Special guest artists include Grammy winner and Oscar nominated pianist and composer Roger Kellaway, international jazz pianist sensation Peter Beets, Nashville‘s super-duo Steel Magnolia and Platinum artist Bill Champlin, who composed such hits as After the Love is Gone, for Earth Wind and Fire and Turn Your Love Around for George Benson. Champlin wrote and was lead vocalist on several hits as a member of CHICAGO for over 30 years. All will perform with the members of the Pittsburgh Symphony and provide interpretations of Sir Paul McCartney’s astounding catalog, as well as their own music.
Dennis J. D’Amico produced the World Premiere of the orchestral adaptation of NOVA. It was performed in 2005 at Teatro Colon, one of the most prestigious classical venues in the world, located in Buenos Aires, Argentina. The two sold-out performances received five-star reviews. D’Amico is also producing HEART STRINGS, which includes the North American Premiere of NOVA, at Heinz Hall in Pittsburgh, for Rock for The Heart.
In addition to the performance, Ms. Fischerkeller said Rock for The Heart is also announcing a Call for Sponsors, to ensure Pittsburgh’s business community has an opportunity to be part of this extraordinary event. “While the music is certainly the hallmark of the evening, the goal is to raise money for important medical research to save children’s lives. Businesses across southwestern Pennsylvania are invited to be part of this exclusive event.”
Companies are invited to call 724-433-5701 for information about how to partner or become actively engaged with Rock for The Heart Foundation and the HEART STRINGS concert, or visit www.rockfortheheart.org
About Rock for the Heart
Originally called the Matthew P. Fischerkeller Memorial Fund, the Fischerkeller family decided Rock for the Heart was a more fitting tribute to their musically talented son, who died suddenly in his sleep on April 14, 2005, from cardiac arrest brought on by an arrhythmia. He was 16 years old. Rock for The Heart Foundation promotes and supports research intended to prevent sudden cardiac arrests caused by congenital heart disorders in children, including Wolff-Parkinson-White Syndrome (WPW), one of the pediatric heart defects thousands of children are born with every year and the same defect that Matthew died from. For more information about Rock for the Heart or to make a donation to support pediatric cardiac research, visit www.rockfortheheart.org/donate.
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Contact: Brian Tedeschi Think Communications, Inc. 412-281-9228 – office 412-638-5981 – cell
Dennis D’Amico, Producer You Rock Media Group 973-903-7665 – cell
For Immediate release
March 22, 2013
PITTSBURGH SYMPHONY ORCHESTRA MUSICAL AMBASSADOR FIDDLESTICKS CELEBRATES HIS BIRTHDAY!
Lawrence Loh conducts with guest artists including Katy Williams, Clare Bradford, Stephanie Maloney and the Children’s Festival Chorus
PITTSBURGH – The Pittsburgh Symphony Orchestra (PSO) closes “A Season of Celebrations” with Fiddlesticks as he celebrates his birthday! Fiddlesticks, Heinz Hall’s resident musical ambassador to children, joins Resident Conductor Lawrence Loh and the PSO for a friendly and melodic adventure at Heinz Hall.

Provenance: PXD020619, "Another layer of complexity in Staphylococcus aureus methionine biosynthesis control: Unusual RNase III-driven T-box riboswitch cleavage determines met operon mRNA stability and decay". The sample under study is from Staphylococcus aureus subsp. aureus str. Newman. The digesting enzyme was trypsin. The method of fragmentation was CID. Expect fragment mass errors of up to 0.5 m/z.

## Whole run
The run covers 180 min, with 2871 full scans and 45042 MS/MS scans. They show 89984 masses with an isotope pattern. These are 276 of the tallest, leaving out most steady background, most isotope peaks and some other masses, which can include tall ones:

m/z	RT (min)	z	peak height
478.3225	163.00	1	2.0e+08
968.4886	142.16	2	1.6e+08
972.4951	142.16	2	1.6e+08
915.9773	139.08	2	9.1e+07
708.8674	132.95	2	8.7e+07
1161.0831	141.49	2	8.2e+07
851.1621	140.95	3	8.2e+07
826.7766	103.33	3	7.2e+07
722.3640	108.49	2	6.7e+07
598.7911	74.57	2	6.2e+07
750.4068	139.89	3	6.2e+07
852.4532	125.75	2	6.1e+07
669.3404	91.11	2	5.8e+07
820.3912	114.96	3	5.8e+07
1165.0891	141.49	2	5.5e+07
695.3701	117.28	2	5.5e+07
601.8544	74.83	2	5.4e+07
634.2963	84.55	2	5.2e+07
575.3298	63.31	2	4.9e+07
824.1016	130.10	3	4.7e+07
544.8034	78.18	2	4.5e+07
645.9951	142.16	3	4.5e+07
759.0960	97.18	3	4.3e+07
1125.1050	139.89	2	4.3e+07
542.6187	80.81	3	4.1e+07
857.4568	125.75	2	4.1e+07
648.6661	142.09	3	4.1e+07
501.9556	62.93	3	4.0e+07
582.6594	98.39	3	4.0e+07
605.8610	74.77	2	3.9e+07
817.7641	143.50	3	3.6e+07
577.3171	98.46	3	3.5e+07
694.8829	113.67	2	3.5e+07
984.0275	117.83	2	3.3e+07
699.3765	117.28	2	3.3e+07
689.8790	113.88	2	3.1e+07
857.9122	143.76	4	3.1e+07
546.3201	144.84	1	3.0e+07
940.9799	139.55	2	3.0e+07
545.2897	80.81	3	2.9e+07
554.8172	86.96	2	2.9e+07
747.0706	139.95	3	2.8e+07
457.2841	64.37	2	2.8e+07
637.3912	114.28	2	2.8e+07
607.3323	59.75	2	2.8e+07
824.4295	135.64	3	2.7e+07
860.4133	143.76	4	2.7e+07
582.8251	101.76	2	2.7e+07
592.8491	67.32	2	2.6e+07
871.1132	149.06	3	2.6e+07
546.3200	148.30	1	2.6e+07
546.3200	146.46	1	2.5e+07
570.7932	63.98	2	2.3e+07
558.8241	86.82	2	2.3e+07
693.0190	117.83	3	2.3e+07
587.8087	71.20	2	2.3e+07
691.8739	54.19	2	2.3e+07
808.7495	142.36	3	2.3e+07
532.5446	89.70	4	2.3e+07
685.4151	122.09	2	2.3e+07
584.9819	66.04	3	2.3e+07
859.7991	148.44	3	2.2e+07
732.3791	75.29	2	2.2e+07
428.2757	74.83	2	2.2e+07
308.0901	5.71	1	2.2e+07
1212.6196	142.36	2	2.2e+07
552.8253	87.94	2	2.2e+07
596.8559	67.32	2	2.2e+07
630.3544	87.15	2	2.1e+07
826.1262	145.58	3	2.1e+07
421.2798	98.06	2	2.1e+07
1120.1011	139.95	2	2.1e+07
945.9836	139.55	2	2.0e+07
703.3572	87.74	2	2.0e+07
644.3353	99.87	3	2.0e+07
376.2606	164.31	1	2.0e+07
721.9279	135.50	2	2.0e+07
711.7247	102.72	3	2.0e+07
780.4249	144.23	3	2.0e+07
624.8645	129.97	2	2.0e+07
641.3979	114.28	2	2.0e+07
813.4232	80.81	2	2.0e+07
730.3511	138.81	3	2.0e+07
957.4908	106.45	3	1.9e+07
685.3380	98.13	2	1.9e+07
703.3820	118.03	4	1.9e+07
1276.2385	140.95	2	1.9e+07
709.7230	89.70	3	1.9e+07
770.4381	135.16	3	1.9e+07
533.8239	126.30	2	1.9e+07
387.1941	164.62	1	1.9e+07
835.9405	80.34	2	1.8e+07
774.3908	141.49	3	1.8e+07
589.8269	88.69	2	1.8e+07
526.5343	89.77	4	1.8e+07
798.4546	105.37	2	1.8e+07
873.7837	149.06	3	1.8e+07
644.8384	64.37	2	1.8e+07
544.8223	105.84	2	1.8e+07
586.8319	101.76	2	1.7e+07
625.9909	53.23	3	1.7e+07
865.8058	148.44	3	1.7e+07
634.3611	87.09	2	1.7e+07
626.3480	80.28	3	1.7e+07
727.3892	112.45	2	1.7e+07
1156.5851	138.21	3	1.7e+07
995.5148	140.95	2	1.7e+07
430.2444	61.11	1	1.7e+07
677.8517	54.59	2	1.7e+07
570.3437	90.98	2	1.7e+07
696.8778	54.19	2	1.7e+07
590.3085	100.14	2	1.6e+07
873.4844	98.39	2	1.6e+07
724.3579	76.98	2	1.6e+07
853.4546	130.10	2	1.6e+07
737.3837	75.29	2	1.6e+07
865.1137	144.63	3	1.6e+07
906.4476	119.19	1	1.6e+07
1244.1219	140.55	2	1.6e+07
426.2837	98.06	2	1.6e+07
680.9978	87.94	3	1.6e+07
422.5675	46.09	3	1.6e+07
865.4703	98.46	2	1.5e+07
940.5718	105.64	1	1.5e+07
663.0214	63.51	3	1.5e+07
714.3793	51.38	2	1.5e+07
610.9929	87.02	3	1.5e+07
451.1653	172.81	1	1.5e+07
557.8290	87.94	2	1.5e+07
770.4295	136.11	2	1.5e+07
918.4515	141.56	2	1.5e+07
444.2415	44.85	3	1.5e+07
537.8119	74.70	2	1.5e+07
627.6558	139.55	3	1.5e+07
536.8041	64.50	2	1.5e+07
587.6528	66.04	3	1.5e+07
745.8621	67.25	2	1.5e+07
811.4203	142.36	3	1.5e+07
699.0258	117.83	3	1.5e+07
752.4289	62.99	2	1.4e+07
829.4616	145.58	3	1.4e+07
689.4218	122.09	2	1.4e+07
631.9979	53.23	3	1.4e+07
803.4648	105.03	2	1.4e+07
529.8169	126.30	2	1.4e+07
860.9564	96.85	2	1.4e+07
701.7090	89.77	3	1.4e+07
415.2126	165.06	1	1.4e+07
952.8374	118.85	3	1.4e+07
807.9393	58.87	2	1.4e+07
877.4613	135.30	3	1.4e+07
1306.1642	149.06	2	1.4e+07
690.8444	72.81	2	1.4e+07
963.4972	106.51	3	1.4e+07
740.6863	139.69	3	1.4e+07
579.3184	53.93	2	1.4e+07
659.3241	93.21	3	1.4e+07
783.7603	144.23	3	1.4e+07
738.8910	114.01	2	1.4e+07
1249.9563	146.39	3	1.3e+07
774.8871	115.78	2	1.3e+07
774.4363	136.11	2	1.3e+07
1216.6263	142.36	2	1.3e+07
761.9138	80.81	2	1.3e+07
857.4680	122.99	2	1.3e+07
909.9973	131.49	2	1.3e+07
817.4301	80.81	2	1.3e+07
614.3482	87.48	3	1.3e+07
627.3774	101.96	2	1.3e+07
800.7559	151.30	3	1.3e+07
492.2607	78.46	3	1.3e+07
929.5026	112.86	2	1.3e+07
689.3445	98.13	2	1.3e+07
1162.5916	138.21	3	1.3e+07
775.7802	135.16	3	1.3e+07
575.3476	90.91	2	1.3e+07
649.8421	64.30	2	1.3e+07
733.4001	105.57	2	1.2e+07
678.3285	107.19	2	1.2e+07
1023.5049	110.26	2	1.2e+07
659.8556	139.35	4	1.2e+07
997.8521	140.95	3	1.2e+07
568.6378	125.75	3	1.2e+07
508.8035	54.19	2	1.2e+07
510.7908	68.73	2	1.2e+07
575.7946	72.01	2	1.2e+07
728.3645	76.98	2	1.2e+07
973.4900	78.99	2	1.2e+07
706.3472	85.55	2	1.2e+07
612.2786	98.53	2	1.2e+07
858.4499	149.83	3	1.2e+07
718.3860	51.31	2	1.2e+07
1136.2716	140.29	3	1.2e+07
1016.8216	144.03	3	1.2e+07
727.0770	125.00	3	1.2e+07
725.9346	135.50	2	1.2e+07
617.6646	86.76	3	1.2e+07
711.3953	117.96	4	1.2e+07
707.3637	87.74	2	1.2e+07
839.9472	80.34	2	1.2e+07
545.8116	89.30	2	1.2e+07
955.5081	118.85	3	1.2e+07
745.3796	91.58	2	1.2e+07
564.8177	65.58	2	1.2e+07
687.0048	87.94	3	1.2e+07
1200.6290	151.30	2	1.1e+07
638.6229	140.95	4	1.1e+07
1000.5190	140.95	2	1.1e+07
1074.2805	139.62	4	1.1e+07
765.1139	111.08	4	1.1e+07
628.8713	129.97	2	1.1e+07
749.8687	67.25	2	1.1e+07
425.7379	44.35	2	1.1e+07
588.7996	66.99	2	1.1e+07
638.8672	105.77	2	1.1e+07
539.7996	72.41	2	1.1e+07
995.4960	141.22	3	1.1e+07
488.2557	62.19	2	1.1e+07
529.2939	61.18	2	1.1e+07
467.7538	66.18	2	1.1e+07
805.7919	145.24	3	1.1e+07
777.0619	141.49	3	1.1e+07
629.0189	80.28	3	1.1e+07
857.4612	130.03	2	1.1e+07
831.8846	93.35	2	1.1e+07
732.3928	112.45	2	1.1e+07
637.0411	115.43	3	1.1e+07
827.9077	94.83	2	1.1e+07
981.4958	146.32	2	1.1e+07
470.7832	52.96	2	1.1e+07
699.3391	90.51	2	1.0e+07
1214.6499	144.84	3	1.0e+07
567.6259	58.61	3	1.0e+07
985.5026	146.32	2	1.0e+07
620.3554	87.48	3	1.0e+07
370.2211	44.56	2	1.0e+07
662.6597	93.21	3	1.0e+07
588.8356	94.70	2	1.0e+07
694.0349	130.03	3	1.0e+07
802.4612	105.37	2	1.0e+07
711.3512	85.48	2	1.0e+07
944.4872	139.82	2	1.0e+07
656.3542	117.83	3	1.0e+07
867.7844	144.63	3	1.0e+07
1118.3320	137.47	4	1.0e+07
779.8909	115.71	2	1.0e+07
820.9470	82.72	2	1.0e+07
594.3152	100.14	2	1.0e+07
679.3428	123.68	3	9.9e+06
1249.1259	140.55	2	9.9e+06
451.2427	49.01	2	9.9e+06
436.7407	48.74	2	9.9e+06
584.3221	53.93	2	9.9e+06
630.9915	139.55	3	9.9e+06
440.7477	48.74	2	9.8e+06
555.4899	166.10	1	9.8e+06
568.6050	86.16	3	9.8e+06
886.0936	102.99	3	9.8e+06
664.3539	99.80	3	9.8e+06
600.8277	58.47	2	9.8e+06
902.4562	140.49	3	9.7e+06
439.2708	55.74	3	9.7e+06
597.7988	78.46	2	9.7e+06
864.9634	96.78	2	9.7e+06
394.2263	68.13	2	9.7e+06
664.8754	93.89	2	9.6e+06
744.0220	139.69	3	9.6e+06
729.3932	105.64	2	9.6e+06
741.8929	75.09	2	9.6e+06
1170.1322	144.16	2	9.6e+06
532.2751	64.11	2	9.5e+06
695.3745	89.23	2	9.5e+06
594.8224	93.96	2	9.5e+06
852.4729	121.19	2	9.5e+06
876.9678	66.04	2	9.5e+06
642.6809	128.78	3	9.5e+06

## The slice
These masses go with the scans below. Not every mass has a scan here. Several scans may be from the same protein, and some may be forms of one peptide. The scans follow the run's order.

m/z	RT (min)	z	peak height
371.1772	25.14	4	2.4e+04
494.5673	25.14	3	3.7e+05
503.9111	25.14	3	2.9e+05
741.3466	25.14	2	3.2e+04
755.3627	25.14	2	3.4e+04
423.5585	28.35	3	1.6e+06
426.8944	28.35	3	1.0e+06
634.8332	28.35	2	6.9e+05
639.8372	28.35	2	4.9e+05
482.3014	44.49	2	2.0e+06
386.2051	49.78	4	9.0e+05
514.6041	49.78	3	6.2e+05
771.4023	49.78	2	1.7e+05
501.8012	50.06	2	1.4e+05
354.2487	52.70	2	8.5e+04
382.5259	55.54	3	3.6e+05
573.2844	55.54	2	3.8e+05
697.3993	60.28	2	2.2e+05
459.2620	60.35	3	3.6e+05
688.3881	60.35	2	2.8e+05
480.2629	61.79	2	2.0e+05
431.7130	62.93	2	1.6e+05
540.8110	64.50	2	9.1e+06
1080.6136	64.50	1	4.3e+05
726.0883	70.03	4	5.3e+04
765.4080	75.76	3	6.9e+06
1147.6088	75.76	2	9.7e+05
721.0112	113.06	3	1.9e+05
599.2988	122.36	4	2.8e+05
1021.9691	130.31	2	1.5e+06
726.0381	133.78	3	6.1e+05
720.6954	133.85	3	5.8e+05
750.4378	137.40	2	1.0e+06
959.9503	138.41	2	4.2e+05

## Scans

Clare Bradford, winner of the Duquesne Concert Competition, returns to the stage to play Saint-Saëns’ Cello Concerto No. 1. Stephanie Maloney also returns for the fun with a special “Cat Duet” with Katy Williams. The Children’s Festival Chorus will perform “When I Sing” with PSO musicians Jeff Grubbs, bass, and Andrew Reamer, percussion.
Sing “Happy Birthday!” with Fiddlesticks and enjoy a birthday treat from the PSO’s friends at Eat n’Park. Eat n’Park is donating 2,000 Smiley Cookies for the celebration.
The concert, “Happy Birthday Fiddlesticks!” begins at 11:15 a.m., on Saturday, April 6 at Heinz Hall. Tickets, ranging from$12 to $20, can be purchased by calling the Heinz Hall box office at 412.392.4900, or by visiting the PSO online at www.pittsburghsymphony.org.
From infancy on, children are exposed to the music of lullabies, sing-a-longs, folk tunes, and pop music, and the Fiddlesticks Family Concerts continue to explore various genres of music. Each of the performances is preceded by a pre-concert event called Discovery Time Adventures. These educational activities begin at 10 a.m. and allow young audiences and their parents to meet the PSO musicians, learn songs, and take part in various musical activities. The 45-minute concert begins at 11:15 a.m. and is filled with engaging music and interaction with everyone’s favorite friendly feline!
The Fiddlesticks Family Concert Series is proudly sponsored by Macy’s Foundation, PPG Industries Foundation and Bobby Rahal Volvo. This series is endowed by Gerald and Audrey McGinnis, honoring the Center for Young Musicians.
Resident Conductor of the PSO and music director of both the Northeastern Pennsylvania Philharmonic and the Pittsburgh Youth Symphony Orchestra, Lawrence Loh is one of the most exciting young talents on the classical music scene today. He was brought to national attention in February 2004, when he substituted last-minute for an ailing Charles Dutoit with the Dallas Symphony Orchestra. Conducting Stravinsky’s Petrouchka and Berlioz’s Symphonie Fantastique, Loh received enthusiastic acclaim from orchestra players, audience members and critics, alike. Since his appointment as music director of the Northeastern Pennsylvania Philharmonic in 2005, the orchestra has flourished artistically, defining its reputation as one of the finest regional orchestras in the country. His leadership has attracted such artists as André Watts, Anne Akiko Meyers, Jon Nakamatsu, Zuill Bailey and Sharon Isbin.